Shaun King Talks About the Suspicious Death of NYC Judge Sheila Abdus-Salaam

Justice Sheila Abdus-Salaam prepares to speak at a New York state Senate Judiciary committee meeting at the Capitol in Albany, N.Y., on Tuesday, April 30, 2013. (Photo by Tim Roske)

After initially declaring rather clearly that the death of Judge Sheila Abdus-Salaam, whose body was found floating in the Hudson River last week, was likely a suicide, the NYPD made a public pivot this week – announcing that Abdus-Salaam’s death was “suspicious.” While this may have been a shift for the NYPD, millions of curious outsiders who’ve been following the case were suspicious from the moment they first heard about the case.

People commit suicide. Many times when it happens, it shocks the hell out of family and friends – who often refuse to believe that the person they knew and loved would ever take their own life.

Sheila Abdus-Salaam may have very well taken her own life. Reports have suggested she struggled with depression and was taking new medications for it just weeks a few weeks ago. And the truth is that none of us have any idea what in the world was going on in her own mind in the days and hours before her death. Issues of depression, suicide, and even counseling are still far too taboo in this nation – doubly so in many black communities. I’ll admit that even my own initial gut reaction was – “no way a 65 year old black woman took her own life.” But that reaction denies Judge Abdus-Salaam the full three-dimensional humanity she deserves. It erases the possibilities of her struggles. Black women can be depressed. Successful black women can be depressed and they can commit suicide. That may have happened here and it’s inappropriate to fully deny that possibility.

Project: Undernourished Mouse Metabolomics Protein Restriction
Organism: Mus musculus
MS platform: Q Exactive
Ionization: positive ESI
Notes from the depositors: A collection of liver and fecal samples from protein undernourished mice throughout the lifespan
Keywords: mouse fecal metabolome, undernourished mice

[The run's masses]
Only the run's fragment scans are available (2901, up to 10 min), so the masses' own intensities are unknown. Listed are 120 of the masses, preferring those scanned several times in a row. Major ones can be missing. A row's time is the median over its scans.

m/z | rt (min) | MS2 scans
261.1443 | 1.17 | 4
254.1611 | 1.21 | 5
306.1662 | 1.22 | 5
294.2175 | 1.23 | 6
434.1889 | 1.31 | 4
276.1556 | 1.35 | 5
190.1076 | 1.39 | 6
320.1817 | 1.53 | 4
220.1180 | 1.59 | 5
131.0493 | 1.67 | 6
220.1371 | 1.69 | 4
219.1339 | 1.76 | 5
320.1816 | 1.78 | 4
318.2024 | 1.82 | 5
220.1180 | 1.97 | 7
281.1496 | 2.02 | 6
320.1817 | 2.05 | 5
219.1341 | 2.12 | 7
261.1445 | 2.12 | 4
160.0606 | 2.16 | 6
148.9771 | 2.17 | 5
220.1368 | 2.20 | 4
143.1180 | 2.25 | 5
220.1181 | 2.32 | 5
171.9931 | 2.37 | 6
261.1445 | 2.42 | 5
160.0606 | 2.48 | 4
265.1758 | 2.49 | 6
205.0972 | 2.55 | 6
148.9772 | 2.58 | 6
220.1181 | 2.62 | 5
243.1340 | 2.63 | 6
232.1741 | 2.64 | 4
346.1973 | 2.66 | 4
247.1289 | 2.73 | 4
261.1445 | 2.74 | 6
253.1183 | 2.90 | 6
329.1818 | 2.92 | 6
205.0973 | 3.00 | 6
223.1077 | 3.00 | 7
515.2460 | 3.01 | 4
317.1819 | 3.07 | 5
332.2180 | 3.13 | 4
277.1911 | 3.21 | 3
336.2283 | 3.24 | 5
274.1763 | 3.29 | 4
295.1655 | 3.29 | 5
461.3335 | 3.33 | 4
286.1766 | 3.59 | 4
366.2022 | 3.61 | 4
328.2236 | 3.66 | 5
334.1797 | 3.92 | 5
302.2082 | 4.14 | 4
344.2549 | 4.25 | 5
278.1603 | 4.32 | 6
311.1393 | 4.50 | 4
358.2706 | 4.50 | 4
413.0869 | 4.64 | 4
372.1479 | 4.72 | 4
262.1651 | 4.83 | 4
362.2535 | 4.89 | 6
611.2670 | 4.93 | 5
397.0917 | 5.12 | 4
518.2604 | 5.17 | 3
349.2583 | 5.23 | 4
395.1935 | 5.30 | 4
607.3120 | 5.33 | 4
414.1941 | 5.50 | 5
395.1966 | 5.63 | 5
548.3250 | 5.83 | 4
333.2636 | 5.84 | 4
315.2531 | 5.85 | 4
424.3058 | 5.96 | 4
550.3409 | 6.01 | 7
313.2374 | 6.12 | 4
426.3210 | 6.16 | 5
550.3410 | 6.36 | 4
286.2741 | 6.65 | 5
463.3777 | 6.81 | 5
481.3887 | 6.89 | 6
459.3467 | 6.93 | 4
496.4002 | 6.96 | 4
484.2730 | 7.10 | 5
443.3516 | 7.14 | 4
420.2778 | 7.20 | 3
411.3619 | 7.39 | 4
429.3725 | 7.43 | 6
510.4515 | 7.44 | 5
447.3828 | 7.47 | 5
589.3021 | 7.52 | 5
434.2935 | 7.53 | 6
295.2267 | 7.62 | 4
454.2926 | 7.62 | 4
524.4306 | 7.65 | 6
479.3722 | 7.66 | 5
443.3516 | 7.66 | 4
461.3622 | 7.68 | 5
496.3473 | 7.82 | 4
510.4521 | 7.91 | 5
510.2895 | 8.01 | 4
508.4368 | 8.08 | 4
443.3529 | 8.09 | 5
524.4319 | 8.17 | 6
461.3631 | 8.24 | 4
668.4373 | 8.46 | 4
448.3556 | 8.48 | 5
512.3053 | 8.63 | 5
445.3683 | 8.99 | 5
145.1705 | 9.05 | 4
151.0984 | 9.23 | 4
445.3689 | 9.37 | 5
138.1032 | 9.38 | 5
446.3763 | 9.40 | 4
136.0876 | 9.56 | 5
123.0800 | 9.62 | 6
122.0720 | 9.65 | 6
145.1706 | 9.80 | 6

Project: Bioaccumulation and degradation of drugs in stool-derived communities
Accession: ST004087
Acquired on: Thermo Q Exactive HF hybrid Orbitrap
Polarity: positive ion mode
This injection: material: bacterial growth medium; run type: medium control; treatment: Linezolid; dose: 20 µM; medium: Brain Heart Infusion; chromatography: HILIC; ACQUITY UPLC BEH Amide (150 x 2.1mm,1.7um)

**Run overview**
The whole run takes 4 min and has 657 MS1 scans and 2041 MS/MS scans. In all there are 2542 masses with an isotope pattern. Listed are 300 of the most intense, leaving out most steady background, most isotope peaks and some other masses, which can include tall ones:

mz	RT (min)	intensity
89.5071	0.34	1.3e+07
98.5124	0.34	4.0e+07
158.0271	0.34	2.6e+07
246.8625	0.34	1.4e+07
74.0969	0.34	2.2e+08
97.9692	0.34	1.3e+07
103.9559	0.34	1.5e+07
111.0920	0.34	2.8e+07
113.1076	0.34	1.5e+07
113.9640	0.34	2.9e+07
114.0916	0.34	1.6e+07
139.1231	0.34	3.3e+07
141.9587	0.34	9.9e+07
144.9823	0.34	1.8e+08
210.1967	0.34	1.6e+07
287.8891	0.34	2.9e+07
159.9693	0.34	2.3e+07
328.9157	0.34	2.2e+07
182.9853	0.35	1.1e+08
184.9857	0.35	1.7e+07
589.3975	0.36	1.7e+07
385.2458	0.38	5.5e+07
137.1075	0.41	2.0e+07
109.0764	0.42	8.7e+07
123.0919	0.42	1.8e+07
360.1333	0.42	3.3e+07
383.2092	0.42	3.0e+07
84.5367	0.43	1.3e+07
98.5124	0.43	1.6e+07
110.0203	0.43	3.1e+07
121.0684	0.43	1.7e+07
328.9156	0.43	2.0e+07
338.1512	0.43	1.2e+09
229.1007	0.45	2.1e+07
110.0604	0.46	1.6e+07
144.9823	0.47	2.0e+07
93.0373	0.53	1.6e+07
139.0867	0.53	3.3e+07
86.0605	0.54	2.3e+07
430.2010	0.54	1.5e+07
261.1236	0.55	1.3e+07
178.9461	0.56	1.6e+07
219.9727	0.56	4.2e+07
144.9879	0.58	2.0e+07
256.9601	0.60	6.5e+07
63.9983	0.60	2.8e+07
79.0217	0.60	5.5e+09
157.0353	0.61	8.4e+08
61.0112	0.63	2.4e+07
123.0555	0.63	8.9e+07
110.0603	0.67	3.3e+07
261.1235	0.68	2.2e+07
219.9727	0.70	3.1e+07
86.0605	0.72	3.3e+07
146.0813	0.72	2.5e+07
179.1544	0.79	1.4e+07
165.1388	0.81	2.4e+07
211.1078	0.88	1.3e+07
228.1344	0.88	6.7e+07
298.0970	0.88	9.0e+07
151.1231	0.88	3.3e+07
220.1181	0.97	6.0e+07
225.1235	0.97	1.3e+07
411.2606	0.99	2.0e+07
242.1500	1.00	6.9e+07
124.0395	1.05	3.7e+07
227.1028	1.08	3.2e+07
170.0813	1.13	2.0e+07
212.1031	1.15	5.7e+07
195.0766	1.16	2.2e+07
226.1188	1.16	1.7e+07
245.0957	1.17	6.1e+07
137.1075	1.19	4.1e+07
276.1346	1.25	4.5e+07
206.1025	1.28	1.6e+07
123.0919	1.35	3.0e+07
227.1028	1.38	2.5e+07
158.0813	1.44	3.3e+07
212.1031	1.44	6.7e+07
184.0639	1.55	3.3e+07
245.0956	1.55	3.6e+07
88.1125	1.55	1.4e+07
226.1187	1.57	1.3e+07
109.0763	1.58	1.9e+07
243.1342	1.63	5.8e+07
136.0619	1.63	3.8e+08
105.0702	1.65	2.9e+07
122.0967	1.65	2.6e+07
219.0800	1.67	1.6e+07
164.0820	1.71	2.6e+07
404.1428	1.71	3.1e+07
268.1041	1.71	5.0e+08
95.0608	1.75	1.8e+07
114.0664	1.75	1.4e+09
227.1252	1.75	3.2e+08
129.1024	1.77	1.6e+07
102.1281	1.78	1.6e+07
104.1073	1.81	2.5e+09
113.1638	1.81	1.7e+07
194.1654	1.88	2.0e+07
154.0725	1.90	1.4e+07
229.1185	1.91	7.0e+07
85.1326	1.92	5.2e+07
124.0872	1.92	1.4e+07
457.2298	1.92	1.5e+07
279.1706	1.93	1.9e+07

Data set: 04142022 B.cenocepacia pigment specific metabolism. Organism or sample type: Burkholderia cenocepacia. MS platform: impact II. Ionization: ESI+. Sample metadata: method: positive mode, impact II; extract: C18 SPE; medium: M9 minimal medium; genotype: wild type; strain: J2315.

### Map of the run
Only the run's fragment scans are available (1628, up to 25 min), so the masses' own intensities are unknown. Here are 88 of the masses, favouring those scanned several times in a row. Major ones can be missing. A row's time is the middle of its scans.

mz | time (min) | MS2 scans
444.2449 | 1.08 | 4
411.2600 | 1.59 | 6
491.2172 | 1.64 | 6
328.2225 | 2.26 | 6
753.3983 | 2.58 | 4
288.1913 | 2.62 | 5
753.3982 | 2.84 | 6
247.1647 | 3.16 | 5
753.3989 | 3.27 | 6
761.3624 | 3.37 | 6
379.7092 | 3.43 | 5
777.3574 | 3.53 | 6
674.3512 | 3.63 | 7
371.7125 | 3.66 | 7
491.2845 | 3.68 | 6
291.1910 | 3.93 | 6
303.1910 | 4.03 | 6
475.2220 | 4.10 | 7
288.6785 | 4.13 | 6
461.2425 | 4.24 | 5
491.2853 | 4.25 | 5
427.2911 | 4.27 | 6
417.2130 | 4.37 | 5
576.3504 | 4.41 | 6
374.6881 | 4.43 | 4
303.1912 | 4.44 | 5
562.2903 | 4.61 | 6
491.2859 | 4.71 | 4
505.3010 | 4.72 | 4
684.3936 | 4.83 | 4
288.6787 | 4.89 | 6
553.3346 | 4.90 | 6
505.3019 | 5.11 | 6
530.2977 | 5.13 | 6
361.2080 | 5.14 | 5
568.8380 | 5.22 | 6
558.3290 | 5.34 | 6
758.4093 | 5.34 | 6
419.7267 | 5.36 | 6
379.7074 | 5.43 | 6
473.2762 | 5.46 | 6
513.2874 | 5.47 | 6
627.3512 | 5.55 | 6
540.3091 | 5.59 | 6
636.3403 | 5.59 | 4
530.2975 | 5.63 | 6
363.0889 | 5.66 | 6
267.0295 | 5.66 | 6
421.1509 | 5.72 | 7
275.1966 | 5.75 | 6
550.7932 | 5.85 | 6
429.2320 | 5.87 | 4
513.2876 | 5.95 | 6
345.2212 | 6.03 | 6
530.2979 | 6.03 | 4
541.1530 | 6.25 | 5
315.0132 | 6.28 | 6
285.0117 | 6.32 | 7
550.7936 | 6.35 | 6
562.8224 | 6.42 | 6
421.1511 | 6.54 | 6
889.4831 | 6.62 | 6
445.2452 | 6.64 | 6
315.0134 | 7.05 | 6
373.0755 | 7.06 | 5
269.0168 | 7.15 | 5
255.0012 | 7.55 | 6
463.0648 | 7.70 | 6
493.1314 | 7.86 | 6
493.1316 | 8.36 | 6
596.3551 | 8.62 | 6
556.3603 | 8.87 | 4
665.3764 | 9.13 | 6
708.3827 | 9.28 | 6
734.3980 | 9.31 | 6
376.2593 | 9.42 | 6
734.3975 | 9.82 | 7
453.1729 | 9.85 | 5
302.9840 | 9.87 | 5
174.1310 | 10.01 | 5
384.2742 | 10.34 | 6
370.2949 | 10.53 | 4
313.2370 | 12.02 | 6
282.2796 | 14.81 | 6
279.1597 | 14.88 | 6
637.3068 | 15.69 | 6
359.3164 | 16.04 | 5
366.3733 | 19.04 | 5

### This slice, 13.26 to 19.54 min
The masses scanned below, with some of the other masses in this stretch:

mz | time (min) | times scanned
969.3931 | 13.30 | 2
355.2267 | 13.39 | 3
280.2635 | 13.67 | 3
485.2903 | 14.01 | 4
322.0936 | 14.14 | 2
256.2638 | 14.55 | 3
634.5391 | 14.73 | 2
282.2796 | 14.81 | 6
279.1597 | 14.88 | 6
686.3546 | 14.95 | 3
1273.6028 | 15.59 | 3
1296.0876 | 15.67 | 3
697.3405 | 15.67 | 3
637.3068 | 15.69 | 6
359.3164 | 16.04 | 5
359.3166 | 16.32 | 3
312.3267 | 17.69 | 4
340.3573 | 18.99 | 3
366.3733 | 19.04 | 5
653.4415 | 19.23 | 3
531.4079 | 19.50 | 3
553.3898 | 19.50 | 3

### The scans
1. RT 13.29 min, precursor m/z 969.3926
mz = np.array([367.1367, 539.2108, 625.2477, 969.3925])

However, the death of Judge Abdus-Salaam brings several painful elephants in the room to the surface that we must address. They may not ultimately apply to her in this case, but the fact that they are on many of our minds, and serve as a subtle subtext for why this case has the notoriety it does, should be explored.

Judge Abdus-Salaam was the first African-American woman and the first Muslim woman to serve on New York’s highest court. She also had a hard earned reputation for fighting against corruption and police brutality. All of those factors are relevant.

I won’t speak for anyone other than myself here, but if I removed each of those signifiers one by one, I’d be less and less suspicious. Hate crimes, particularly against Muslims, have skyrocketed in New York City. So, if Judge Abdus-Salaam was a Christian and not a Muslim, I’ll admit that I’d be less suspicious.

Just last month a white man traveled from Maryland to Manhattan for the sole purpose of targeting and killing African-Americans, which he delivered on – so the fact that Judge Abdus-Salaam was black in a time and place where violent anti-blackness is very real, concerns me. Again, maybe that’s not at play here, but what’s disturbing is that we live in a nation where it very well could be.

We also live in a day and age where violence against women is not only perpetuated, but dismissed and given little more than a wink and a nod from the President of the United States on down.

Lastly, the fact that Judge Abdus-Salaam fought against issues like corruption and police brutality throughout her career matters. Bold judges, particularly a bold black Muslim woman, could always be a target.

Click here to read more

Source: Black America Web | Shaun King